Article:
Democratic Superintendent candidate has felony conviction
ANDERSON, S.C. (AP) — The Democratic candidate for Education Superintendent in South Carolina, Israel Romero, has a felony conviction that may mean he is ineligible to be elected.
Romero was found guilty of practicing law without a license in Greenville County in 2009 and was sentenced to five years in prison, which was suspended when he served 90 days in jail and one year of probation, according to online court records.
The arrest warrant said Romero represented himself as an attorney in a federal immigration case, according to the Anderson Independent-Mail , which obtained the document.
The newspaper reported Tuesday that at least one of five academic degrees Romero said he has cannot be substantiated.
Romero didn’t respond to messages from the newspaper or The Associated Press. His lawyer in the felony case would not comment about the case to the AP.
State law prohibits candidates from running within 15 years of a felony conviction and said that political parties must not certify to run any candidate who does not meet the requirements for an office.
The Democratic Party does not run background checks. It instead has candidates sign a statement of intent saying they are qualified, which Romero signed, said Trav Robertson, chair of the South Carolina Democratic Party.
Political parties also have received conflicting court opinions about certifying candidates, with Republicans once sued for certifying a candidate whose eligibility was in question and Democrats sued for refusing to certify a candidate with questionable qualifications, Robertson said.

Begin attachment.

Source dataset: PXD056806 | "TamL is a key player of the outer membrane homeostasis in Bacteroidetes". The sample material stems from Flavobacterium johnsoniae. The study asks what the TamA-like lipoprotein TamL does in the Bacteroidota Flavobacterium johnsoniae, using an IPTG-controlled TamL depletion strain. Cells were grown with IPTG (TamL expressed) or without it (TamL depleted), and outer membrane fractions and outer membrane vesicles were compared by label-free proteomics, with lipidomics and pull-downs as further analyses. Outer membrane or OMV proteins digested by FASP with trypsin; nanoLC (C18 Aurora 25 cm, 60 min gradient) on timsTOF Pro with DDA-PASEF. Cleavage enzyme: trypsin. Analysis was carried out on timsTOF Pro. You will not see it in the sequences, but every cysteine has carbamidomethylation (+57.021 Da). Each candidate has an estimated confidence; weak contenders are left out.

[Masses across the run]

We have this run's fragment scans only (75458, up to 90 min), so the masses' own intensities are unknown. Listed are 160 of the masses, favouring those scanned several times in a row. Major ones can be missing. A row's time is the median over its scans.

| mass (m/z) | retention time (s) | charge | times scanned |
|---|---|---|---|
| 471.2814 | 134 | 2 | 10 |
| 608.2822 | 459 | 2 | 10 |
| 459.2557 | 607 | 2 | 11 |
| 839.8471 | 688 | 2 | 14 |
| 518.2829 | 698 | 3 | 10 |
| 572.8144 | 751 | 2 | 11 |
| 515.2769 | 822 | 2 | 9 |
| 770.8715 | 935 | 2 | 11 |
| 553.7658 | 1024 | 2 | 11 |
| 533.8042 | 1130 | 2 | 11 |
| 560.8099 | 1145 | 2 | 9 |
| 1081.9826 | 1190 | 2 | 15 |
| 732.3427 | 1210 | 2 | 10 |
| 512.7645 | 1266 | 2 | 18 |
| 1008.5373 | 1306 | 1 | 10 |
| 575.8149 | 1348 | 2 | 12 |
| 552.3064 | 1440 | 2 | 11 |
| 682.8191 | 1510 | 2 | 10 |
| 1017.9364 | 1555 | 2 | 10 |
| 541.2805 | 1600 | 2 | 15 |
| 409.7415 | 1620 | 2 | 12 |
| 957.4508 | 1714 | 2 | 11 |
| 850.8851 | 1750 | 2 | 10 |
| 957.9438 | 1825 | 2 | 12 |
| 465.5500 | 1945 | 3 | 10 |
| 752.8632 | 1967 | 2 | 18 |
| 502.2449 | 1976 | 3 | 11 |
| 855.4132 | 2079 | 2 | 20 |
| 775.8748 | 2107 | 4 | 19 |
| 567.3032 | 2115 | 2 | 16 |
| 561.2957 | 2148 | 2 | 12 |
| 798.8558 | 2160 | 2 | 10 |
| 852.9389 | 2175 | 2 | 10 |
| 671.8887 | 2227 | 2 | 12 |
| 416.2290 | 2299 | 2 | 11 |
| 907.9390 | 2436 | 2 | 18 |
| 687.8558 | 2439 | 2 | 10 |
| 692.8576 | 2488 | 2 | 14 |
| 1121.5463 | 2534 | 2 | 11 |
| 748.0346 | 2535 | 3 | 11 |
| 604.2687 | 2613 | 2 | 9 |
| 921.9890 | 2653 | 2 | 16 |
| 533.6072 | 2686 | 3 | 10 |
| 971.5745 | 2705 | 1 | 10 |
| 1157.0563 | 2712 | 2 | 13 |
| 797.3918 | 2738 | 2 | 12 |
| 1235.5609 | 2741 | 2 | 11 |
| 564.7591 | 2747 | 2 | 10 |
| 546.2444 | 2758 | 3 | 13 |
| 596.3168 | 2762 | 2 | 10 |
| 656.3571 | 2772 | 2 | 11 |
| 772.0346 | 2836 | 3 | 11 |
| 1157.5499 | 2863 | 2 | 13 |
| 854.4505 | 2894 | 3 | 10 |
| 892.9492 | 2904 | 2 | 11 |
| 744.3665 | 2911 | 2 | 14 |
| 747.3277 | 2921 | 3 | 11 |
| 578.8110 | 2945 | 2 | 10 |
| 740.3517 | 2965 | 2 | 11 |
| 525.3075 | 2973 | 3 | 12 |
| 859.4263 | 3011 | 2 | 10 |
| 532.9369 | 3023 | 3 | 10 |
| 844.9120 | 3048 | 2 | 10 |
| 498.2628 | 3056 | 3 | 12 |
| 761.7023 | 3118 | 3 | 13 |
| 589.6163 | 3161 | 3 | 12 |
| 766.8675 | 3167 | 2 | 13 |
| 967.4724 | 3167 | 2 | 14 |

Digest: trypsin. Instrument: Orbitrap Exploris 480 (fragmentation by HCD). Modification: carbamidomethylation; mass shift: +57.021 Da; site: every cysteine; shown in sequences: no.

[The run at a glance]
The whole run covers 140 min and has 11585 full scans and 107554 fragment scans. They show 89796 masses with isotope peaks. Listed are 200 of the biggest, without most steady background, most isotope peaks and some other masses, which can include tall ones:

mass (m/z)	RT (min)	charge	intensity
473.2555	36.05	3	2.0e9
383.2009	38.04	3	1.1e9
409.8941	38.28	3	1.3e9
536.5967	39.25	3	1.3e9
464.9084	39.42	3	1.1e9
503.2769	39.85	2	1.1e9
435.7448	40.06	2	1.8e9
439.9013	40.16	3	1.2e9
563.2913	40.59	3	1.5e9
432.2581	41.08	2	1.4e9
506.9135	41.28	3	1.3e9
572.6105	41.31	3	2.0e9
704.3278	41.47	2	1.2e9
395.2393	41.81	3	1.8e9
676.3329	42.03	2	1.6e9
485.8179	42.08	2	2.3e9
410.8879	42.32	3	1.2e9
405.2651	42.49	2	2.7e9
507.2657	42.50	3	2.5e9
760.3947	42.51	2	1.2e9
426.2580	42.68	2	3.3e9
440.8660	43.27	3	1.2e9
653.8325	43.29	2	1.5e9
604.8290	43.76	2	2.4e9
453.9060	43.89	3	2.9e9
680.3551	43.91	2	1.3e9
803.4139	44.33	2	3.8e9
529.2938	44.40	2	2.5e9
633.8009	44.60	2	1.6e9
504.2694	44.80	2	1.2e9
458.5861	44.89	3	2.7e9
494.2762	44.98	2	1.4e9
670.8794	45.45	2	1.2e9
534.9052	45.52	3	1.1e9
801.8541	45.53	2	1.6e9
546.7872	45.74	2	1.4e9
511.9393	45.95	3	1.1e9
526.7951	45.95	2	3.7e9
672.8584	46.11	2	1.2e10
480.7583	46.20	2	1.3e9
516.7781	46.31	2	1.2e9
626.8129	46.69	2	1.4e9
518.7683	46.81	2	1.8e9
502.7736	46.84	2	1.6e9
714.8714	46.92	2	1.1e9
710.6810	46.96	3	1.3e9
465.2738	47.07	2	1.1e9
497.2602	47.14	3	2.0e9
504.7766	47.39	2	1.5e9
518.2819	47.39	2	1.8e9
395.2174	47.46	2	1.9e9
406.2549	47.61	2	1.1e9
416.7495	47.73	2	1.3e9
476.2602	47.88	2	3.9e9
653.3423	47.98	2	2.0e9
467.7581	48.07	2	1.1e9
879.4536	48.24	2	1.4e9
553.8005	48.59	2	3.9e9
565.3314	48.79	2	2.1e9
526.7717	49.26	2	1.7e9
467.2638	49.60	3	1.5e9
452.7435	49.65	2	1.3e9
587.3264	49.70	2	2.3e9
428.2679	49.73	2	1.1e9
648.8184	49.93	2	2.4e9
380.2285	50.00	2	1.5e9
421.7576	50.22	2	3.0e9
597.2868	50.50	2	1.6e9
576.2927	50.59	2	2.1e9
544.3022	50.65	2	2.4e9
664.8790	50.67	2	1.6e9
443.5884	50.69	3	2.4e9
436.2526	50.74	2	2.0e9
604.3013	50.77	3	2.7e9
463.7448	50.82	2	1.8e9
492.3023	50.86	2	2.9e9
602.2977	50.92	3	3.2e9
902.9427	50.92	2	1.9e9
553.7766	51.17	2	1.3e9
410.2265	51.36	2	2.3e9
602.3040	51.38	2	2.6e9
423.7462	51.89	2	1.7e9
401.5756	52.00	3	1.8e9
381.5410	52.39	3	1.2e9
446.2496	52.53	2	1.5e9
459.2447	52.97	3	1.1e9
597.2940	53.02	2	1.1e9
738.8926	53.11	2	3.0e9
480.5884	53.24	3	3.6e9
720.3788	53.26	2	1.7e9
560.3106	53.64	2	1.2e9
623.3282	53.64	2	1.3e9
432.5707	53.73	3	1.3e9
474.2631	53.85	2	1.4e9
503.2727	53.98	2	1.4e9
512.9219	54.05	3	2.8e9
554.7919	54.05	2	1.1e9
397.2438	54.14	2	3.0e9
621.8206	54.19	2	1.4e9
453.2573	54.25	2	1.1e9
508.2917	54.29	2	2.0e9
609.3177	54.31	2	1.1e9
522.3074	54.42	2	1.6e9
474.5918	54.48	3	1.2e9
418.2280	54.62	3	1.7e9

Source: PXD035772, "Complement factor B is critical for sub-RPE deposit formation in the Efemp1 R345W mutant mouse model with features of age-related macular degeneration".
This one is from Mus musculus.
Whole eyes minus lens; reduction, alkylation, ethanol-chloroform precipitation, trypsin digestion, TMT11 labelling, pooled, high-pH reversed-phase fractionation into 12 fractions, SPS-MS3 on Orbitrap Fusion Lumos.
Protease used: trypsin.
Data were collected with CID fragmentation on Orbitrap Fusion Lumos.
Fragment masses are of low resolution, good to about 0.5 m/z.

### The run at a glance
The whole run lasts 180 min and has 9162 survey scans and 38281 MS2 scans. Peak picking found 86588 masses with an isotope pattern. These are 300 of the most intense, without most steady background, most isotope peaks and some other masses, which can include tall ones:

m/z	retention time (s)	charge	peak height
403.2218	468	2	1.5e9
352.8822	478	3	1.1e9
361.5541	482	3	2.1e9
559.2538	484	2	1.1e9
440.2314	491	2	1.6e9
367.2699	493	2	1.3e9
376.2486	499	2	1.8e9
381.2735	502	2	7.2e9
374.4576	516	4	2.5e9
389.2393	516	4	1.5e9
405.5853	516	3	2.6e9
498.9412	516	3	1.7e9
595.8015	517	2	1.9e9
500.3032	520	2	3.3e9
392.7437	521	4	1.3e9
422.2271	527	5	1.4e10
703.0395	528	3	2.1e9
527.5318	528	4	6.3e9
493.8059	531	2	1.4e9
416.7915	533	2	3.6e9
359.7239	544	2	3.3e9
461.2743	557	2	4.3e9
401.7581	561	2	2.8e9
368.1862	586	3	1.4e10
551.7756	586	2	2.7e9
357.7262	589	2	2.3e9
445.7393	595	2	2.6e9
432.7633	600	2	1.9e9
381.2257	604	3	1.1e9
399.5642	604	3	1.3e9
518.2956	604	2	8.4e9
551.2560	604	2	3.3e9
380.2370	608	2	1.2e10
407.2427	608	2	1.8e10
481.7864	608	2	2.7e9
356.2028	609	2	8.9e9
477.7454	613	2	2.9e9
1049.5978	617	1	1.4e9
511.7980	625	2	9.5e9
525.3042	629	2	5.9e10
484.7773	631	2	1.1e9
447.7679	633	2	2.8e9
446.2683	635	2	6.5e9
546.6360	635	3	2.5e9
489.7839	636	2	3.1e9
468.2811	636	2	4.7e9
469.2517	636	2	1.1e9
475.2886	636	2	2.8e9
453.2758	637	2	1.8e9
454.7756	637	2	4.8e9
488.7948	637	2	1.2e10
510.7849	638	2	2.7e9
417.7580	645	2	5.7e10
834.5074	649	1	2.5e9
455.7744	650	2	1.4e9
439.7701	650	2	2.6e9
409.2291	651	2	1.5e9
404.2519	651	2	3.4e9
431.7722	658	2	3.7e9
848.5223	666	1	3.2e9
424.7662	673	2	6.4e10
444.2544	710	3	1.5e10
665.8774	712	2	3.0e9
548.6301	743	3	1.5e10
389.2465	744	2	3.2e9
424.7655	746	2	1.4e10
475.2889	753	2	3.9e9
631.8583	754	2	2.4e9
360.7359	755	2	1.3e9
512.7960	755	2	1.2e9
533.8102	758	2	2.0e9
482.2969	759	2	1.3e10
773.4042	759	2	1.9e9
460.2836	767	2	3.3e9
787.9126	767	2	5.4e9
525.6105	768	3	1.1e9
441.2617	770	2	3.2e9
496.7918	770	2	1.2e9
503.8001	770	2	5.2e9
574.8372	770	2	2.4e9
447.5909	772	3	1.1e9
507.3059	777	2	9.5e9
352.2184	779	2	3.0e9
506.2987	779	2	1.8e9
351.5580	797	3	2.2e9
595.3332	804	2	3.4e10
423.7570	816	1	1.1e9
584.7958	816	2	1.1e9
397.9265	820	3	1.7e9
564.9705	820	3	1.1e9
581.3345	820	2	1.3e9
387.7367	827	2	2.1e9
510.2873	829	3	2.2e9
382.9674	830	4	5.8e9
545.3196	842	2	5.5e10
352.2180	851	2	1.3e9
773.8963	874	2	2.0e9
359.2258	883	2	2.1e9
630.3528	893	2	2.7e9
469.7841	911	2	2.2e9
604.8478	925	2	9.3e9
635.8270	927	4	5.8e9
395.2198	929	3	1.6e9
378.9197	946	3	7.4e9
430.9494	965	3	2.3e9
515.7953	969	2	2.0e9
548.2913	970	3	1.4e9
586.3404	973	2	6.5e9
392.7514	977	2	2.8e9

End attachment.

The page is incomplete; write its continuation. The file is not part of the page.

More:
Romero did not face any opposition in the June primary for the Democratic nomination. He has said in campaign materials he is a retired teacher originally from Honduras.
Romero is facing Republican Education Superintendent Molly Spearman, who is seeking a second term.
The Anderson newspaper also reports that Romero lists five academic degrees including a juris doctor from La Salle University in Pennsylvania. The university’s registrar’s office said it has never offered that degree.
The newspaper asked about his education before finding out about his felony conviction, and Romero said voters are more concerned about his position on issues than any of his degrees
“Real people ask about real situations and real issues, and they have been asking me a lot, and as far as I know, they are satisfied with my answers,” Romero said.
Romero’s felony conviction isn’t changing Robertson’s vote for the Democrat.
“He seems like a very humble and very unique individual who wants to do right by the people of South Carolina,” the state Democratic Party chairman said.
South Carolina Republican Party Chairman Drew McKissick said the failure of Democrats to investigate their candidates shows a lack of respect for the state’s voters.
“I’m not sure what it takes to pass the test to be a Democrat nominee, but apparently it’s a low bar,” McKissick said in a statement.
Information from: Anderson Independent-Mail, http://www.andersonsc.com